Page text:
Tax guide

Reporting Unemployment

Updated for COVID-19 Relief Provisions

If you lose your job or get laid off, you may be able to get unemployment benefits. The payments are a welcome relief, and though they are usually taxable and need to be reported on your tax return, COVID-19 relief legislation has retroactively made unemployment benefits in 2020 tax-free up to $10,200 for taxpayers making less than $150,000 per year.

Since many have already filed their 2020 tax returns, anyone who has already filed will likely need to file an amended tax return to get taxes paid on unemployment benefits back—that is, unless the IRS figures out a way to adjust returns that have already been filed. The IRS urges filers to wait before amending a tax return until further guidance, which should be released by sometime in April 2021.

Heads Up: Your state may not conform to the $10,200 federal unemployment exclusion. Some states will likely continue to tax all unemployment compensation, so it’s important to understand how your state will handle this mid-season change—check your state’s revenue agency website for more information, and when you file your taxes, review your state return to ensure it treats unemployment income accordingly.

You should get a Form 1099-G – Certain Government Payments, showing the amount paid to you and the amount of any taxes withheld. When you do your taxes with, our interview will help you find the right screen to fill out.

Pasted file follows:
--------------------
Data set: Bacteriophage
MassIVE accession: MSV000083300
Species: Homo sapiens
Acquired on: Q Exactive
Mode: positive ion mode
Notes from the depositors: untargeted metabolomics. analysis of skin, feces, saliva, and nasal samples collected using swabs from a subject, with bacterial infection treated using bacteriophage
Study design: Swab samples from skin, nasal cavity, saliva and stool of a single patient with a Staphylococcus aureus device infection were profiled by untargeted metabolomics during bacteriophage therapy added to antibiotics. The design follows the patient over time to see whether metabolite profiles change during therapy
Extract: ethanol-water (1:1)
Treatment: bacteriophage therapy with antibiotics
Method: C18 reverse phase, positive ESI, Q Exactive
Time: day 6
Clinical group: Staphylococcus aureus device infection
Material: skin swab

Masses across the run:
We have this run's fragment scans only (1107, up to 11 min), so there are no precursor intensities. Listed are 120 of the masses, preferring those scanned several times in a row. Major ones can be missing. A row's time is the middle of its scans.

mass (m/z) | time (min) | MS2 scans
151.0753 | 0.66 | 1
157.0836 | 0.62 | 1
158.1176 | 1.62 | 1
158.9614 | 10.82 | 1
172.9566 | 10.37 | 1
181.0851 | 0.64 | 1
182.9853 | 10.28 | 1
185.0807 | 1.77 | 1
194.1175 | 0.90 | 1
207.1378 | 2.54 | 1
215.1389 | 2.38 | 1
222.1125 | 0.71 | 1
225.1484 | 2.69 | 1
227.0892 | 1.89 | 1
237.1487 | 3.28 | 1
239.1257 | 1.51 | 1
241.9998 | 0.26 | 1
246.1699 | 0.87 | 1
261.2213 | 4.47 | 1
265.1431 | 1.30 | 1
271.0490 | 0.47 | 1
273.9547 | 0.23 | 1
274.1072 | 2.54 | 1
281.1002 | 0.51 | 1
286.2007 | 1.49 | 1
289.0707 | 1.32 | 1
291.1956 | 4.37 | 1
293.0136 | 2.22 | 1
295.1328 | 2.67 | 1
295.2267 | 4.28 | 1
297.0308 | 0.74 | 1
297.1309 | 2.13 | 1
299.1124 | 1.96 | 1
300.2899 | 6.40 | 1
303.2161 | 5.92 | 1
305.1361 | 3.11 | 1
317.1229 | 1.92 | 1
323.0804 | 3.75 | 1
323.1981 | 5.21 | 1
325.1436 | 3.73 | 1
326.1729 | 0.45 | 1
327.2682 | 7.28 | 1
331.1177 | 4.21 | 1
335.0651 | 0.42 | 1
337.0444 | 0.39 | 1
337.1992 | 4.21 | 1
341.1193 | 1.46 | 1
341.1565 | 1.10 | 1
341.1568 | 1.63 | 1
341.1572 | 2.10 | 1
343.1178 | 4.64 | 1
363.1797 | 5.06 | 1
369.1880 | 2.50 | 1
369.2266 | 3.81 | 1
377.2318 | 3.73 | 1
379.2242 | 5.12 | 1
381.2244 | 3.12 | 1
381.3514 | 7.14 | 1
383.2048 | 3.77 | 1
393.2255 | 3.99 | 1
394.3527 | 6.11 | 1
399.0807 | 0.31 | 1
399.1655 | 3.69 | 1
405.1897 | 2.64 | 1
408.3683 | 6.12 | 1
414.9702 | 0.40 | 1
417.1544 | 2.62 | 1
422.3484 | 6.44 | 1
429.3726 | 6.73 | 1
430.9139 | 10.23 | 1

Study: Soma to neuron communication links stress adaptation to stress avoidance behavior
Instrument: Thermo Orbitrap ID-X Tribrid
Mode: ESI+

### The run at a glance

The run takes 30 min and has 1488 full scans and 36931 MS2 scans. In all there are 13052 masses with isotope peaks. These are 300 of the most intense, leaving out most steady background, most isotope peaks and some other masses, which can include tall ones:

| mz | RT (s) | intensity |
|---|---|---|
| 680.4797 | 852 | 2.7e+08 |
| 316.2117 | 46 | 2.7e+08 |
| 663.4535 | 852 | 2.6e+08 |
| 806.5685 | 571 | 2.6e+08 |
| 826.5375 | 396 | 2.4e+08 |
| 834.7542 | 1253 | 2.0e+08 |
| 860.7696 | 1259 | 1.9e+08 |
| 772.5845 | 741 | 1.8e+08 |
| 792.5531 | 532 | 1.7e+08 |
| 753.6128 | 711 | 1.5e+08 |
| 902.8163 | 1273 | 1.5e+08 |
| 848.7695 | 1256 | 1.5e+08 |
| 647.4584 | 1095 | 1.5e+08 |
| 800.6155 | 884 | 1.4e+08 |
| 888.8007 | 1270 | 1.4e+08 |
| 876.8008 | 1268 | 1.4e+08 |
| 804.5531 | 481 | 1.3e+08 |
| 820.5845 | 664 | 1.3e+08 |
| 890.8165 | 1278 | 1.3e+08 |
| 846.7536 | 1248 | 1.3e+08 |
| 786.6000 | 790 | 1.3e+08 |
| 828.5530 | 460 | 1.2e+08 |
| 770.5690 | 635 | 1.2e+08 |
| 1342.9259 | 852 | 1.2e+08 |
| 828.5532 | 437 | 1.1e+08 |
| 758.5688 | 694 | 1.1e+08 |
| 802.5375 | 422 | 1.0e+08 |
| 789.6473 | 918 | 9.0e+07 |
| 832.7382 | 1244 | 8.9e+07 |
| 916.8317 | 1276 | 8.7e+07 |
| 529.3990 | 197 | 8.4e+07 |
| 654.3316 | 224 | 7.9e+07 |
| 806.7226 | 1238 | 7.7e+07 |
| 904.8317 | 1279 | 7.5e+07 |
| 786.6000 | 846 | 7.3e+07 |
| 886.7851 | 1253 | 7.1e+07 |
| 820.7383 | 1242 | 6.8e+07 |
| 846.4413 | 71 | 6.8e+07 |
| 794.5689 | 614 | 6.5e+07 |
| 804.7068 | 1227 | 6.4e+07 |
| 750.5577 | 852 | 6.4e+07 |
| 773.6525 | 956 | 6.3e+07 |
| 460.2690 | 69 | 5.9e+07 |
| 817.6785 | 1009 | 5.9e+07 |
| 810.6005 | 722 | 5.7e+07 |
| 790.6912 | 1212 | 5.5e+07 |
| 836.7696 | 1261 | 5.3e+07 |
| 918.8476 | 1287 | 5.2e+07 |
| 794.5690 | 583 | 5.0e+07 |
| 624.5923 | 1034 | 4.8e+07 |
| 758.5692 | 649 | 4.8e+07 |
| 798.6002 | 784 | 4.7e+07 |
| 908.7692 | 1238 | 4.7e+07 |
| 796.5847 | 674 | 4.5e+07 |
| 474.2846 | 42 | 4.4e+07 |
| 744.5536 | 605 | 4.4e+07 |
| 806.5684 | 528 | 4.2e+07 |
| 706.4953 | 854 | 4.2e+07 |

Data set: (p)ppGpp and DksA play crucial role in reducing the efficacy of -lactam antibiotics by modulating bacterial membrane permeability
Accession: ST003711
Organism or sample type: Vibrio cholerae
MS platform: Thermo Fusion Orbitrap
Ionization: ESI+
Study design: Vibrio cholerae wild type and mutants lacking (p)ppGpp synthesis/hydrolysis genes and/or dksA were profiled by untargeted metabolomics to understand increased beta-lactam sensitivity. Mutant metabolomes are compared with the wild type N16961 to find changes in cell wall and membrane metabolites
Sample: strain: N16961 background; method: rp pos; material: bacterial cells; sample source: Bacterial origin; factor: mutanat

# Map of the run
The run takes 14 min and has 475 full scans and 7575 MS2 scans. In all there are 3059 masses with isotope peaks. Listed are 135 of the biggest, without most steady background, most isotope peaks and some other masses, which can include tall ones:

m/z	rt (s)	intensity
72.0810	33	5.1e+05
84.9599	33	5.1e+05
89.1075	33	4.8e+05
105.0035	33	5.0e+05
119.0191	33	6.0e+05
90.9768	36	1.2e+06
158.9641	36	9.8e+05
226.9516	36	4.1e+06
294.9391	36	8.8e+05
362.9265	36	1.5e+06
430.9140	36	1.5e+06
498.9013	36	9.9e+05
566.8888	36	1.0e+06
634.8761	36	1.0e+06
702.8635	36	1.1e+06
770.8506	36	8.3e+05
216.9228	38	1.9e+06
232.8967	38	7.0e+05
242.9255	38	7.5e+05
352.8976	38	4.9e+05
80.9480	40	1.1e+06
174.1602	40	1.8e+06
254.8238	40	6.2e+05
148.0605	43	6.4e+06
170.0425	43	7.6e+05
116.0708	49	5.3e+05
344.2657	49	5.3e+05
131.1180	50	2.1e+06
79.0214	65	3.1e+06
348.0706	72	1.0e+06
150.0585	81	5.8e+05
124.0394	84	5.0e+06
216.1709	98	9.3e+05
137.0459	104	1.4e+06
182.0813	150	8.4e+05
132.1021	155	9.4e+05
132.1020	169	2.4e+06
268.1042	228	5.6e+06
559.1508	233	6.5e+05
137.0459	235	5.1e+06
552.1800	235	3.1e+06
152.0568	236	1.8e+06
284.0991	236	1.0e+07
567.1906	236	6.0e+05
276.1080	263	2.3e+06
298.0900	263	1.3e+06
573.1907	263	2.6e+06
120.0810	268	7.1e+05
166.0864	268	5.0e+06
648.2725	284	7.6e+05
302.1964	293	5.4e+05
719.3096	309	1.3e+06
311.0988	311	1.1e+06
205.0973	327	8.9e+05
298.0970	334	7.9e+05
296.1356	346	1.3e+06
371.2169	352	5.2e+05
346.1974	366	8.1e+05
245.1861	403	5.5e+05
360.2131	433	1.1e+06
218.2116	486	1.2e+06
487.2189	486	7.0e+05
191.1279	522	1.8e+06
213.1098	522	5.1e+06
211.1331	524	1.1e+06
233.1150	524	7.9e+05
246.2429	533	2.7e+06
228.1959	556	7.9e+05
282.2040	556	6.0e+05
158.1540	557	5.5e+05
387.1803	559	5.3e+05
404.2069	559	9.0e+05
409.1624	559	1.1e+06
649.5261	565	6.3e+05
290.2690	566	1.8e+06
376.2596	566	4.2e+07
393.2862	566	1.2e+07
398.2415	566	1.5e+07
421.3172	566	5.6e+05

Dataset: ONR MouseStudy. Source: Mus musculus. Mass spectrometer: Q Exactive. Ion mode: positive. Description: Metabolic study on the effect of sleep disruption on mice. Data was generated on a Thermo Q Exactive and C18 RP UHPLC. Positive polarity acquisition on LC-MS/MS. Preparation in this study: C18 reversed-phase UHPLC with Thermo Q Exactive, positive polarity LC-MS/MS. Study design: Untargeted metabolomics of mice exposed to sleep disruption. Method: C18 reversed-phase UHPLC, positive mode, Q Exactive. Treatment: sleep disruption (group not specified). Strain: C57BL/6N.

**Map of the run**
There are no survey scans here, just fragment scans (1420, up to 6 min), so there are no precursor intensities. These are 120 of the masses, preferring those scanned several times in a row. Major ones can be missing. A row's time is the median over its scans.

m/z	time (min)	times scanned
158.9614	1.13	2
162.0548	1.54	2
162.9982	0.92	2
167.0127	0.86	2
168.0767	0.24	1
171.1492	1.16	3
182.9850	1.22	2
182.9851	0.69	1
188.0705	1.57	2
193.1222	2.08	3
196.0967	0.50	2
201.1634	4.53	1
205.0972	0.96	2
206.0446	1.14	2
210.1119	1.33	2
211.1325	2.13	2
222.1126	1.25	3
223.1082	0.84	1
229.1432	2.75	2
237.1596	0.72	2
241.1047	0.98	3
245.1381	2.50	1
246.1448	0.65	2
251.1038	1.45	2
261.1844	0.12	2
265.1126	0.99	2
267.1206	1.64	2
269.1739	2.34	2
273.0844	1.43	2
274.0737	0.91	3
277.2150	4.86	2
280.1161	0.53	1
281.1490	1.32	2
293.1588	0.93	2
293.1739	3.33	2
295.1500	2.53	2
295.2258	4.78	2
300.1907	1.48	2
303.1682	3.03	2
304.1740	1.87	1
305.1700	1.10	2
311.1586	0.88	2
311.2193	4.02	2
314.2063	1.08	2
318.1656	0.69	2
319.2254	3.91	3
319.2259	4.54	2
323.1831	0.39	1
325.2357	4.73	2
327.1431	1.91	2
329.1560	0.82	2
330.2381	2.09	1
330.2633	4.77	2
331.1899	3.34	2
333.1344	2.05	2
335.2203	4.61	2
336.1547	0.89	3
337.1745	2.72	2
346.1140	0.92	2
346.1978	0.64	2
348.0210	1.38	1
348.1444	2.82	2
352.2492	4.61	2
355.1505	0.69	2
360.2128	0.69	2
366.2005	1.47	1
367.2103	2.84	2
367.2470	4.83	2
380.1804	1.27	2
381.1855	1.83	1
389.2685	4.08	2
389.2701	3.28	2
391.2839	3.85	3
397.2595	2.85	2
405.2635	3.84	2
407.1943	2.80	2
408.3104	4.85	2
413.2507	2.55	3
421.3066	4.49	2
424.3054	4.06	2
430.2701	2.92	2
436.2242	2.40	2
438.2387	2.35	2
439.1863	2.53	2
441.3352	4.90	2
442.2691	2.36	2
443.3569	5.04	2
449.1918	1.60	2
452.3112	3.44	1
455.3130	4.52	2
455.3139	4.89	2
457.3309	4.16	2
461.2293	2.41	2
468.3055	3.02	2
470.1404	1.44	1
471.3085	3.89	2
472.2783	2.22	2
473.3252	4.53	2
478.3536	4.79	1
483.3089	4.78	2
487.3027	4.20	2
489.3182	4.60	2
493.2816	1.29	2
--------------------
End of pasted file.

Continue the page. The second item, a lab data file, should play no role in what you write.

Include benefits paid to you from regular union dues when you file. But different rules may apply if you contribute to a special union fund and those contributions are not deductible. In that case, only include as income any amount you get that is more than the contributions you made.

You can choose to have federal income tax withheld from unemployment benefits, to avoid possibly owing when you do your taxes. Use Form W-4V, Voluntary Withholding Request to set up withholding on your benefits through your state unemployment office.

While unemployment benefits are taxable, they are not considered earned income, so they don’t qualify for the Earned Income Tax Credit. You have to have received wages sometime during the year to qualify.

See also: Tax Help After a Layoff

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